One of the most exciting new developments is the creation or renovation of whole communities intentionally designed to support not only aging in place, but aging in age-integrated communities. It is widely recognized that the suburban model, with multilevel houses and a reliance on cars and mega-malls, does not support aging in place. Elder-friendly communities are designed to optimize physical and mental health and well-being, compensate for frailties and disabilities, and promote social and civic engagement. There are a number of design principles that are critical for an age-friendly community: a variety of easily accessible transportation systems, walkable communities that integrate housing and businesses, and a range of housing options within the walkable community designed to allow easy aging in place. At a minimum, this includes at least one no-threshold entry, an accessible bathroom, a kitchen and bedroom on the main level, and doorways/hallways wide enough to accommodate a wheelchair.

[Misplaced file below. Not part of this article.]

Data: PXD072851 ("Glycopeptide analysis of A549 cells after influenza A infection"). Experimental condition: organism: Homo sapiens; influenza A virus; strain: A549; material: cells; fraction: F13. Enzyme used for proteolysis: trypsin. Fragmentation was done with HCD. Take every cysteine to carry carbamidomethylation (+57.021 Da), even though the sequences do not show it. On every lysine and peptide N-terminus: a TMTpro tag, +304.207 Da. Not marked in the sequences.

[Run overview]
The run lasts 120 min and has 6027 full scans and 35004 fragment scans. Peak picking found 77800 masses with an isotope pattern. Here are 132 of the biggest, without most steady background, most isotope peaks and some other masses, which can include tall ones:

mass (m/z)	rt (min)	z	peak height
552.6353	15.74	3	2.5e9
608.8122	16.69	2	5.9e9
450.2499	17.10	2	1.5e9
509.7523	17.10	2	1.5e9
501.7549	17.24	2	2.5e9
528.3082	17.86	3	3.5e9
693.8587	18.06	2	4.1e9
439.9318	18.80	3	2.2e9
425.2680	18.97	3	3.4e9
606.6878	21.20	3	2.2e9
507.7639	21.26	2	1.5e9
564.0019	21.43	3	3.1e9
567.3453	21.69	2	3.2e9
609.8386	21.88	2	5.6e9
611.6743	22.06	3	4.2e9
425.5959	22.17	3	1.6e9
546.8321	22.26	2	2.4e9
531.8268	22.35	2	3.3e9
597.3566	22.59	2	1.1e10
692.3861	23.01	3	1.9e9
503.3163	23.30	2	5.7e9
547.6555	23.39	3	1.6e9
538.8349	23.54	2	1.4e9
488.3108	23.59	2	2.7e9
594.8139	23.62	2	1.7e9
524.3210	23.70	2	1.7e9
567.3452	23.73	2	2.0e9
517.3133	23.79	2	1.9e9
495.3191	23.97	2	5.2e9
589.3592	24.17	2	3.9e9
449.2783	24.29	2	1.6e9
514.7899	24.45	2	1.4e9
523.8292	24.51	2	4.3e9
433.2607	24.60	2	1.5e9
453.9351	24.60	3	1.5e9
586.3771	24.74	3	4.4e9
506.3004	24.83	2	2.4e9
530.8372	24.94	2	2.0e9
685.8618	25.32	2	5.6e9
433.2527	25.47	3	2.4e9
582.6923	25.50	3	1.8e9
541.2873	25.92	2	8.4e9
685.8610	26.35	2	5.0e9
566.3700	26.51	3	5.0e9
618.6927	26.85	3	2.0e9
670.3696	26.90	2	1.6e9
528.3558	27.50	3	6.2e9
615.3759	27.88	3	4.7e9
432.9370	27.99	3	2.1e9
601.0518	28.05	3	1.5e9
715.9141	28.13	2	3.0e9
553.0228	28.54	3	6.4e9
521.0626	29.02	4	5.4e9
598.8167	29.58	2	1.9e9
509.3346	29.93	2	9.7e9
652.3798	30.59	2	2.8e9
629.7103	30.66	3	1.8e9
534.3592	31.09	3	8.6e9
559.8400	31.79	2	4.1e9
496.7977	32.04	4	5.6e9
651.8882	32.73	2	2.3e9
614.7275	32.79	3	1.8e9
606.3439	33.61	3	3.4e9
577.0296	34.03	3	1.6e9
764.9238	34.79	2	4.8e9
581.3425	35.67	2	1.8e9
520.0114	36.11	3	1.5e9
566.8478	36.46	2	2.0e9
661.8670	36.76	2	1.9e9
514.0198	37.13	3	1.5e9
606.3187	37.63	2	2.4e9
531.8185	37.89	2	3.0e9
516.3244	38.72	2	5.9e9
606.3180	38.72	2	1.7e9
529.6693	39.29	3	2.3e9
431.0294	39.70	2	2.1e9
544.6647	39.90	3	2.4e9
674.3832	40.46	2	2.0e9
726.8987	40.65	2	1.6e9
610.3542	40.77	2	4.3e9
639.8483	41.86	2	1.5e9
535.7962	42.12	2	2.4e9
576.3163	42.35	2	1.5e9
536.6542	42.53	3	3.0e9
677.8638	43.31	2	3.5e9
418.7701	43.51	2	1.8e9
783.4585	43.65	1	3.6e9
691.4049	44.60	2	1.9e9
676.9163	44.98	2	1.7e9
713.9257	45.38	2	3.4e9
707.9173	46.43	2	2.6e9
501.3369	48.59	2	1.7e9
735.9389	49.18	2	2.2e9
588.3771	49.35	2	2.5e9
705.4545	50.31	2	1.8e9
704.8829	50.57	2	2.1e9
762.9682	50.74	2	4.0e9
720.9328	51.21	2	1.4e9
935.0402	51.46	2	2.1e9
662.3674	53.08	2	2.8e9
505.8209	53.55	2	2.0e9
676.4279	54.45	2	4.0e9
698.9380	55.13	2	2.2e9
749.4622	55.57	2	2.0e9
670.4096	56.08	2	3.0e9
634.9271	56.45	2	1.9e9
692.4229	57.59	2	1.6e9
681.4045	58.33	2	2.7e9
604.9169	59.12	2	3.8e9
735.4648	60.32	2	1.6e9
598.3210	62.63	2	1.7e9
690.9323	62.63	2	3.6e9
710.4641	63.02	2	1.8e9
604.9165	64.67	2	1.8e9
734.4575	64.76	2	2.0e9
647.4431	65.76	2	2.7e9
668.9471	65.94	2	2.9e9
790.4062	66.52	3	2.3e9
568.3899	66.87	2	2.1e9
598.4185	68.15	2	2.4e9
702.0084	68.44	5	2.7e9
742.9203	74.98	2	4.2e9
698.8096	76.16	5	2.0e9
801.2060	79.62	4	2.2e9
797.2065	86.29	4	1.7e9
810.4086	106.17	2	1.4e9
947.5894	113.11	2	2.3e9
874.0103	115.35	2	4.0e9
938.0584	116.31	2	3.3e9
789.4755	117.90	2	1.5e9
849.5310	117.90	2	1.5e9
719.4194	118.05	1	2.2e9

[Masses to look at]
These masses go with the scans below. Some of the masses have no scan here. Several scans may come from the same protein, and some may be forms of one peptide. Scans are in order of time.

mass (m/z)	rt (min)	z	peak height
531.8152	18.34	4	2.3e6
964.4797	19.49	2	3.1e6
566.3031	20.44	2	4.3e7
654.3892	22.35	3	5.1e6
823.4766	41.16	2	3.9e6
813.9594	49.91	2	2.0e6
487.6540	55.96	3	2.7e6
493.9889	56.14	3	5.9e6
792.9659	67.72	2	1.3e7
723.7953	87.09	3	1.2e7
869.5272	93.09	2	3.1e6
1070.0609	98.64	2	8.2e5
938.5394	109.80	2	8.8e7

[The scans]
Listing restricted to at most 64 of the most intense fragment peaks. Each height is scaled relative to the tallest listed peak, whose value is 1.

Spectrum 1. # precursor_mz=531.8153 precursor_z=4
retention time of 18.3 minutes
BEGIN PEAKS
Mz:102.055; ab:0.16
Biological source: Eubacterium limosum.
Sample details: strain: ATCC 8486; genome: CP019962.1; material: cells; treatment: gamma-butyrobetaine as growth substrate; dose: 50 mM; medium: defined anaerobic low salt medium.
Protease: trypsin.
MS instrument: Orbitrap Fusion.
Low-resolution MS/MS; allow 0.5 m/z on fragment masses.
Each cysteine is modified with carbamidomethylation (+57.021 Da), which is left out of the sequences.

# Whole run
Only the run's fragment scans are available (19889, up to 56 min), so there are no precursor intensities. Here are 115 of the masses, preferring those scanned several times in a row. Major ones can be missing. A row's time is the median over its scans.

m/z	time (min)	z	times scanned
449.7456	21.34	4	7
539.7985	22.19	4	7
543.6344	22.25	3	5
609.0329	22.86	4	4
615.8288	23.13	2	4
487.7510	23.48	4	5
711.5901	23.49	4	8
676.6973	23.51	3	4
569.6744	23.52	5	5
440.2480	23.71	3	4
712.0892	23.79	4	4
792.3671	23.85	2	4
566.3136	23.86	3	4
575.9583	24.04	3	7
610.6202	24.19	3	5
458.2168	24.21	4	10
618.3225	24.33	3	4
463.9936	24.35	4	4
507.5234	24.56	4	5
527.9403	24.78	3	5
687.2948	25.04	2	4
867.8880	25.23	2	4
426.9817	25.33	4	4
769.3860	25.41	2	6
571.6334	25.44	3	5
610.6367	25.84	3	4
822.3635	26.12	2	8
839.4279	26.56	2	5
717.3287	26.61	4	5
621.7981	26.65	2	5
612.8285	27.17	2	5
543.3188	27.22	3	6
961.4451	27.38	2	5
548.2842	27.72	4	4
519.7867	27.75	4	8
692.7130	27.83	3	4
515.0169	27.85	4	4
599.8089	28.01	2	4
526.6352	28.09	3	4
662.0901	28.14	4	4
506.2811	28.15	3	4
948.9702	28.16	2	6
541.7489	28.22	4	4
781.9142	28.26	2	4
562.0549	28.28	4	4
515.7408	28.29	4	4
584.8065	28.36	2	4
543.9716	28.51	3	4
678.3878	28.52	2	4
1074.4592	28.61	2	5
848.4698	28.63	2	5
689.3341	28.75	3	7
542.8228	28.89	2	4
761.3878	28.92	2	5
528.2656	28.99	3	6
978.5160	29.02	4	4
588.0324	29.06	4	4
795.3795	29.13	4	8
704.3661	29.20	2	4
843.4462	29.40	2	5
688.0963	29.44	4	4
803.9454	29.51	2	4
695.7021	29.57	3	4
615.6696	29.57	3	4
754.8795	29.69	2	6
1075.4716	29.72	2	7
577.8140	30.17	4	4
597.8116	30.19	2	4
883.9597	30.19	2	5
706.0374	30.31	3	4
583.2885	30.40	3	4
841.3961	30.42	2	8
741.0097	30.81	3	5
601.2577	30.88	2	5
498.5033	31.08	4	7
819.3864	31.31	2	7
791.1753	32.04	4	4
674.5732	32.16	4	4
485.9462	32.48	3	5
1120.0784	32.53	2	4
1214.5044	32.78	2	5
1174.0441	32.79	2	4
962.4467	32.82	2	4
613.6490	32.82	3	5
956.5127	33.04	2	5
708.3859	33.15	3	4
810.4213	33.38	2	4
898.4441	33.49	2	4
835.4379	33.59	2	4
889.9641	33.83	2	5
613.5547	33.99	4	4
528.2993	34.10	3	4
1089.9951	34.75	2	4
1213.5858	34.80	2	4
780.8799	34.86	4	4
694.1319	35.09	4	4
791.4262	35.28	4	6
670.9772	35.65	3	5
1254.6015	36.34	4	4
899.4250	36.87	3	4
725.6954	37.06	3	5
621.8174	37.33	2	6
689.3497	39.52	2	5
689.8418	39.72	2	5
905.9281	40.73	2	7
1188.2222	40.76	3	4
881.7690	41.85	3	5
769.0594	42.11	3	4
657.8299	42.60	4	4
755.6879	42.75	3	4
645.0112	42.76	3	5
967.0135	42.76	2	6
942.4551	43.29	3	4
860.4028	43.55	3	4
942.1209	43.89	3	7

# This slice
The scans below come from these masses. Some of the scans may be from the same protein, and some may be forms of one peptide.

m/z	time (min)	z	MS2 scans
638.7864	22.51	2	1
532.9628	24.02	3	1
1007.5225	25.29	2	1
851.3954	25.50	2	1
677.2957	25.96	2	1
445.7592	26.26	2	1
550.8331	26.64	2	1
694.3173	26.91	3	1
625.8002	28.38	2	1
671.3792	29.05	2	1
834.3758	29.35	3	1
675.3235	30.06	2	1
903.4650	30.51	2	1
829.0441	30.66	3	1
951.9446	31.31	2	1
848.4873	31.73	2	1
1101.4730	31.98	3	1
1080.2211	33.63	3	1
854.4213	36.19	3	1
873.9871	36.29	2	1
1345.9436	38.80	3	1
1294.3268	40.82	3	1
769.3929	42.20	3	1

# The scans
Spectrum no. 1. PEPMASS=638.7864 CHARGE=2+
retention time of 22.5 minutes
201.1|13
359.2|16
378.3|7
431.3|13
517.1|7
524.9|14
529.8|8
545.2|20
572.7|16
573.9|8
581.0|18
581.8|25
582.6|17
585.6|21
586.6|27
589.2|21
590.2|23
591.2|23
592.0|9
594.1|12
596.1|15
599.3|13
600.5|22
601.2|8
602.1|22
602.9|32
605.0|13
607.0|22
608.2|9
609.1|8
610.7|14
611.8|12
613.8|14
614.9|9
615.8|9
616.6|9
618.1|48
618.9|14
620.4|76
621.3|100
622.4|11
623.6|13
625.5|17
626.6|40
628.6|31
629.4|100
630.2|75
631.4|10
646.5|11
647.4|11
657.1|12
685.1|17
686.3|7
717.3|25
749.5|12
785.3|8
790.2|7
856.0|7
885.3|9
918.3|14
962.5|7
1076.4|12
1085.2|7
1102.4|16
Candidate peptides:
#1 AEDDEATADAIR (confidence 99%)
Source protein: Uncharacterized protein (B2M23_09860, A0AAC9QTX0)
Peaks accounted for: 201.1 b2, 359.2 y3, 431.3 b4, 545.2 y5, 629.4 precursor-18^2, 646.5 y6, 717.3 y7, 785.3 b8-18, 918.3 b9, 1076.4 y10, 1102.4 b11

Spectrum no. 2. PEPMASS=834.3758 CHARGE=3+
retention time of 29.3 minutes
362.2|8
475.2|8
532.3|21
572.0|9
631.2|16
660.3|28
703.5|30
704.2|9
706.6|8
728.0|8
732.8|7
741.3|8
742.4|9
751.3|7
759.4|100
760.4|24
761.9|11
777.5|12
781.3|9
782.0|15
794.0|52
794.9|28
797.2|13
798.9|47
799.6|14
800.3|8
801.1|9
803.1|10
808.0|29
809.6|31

Unfortunately, the majority of new homes are still being built with multiple levels, steps at the threshold, and in cul-de-sac suburbs that require a car to go anywhere. Hopefully, in the next decade, we will see more development of intentional elder-friendly communities such as those being spearheaded by groups like the Village to Village Network (www.vtvnetwork.org) and Generations of Hope Communities (www.generationsofhope.org).


Who would have thought, 15 years ago, that you could have a house-a freestanding building-where 10 people lived and loved and laughed and cried, and received nursing level care? There were some smaller household examples, but they were almost always housed under a larger roof, usually with the typical organizational structure, a focus on operational efficiencies, and an institutional culture. There were exceptions-many of the Pioneer Network founders recognized that changing the physical environment was necessary but not sufficient; organizational change was needed to really change the culture from institution to home.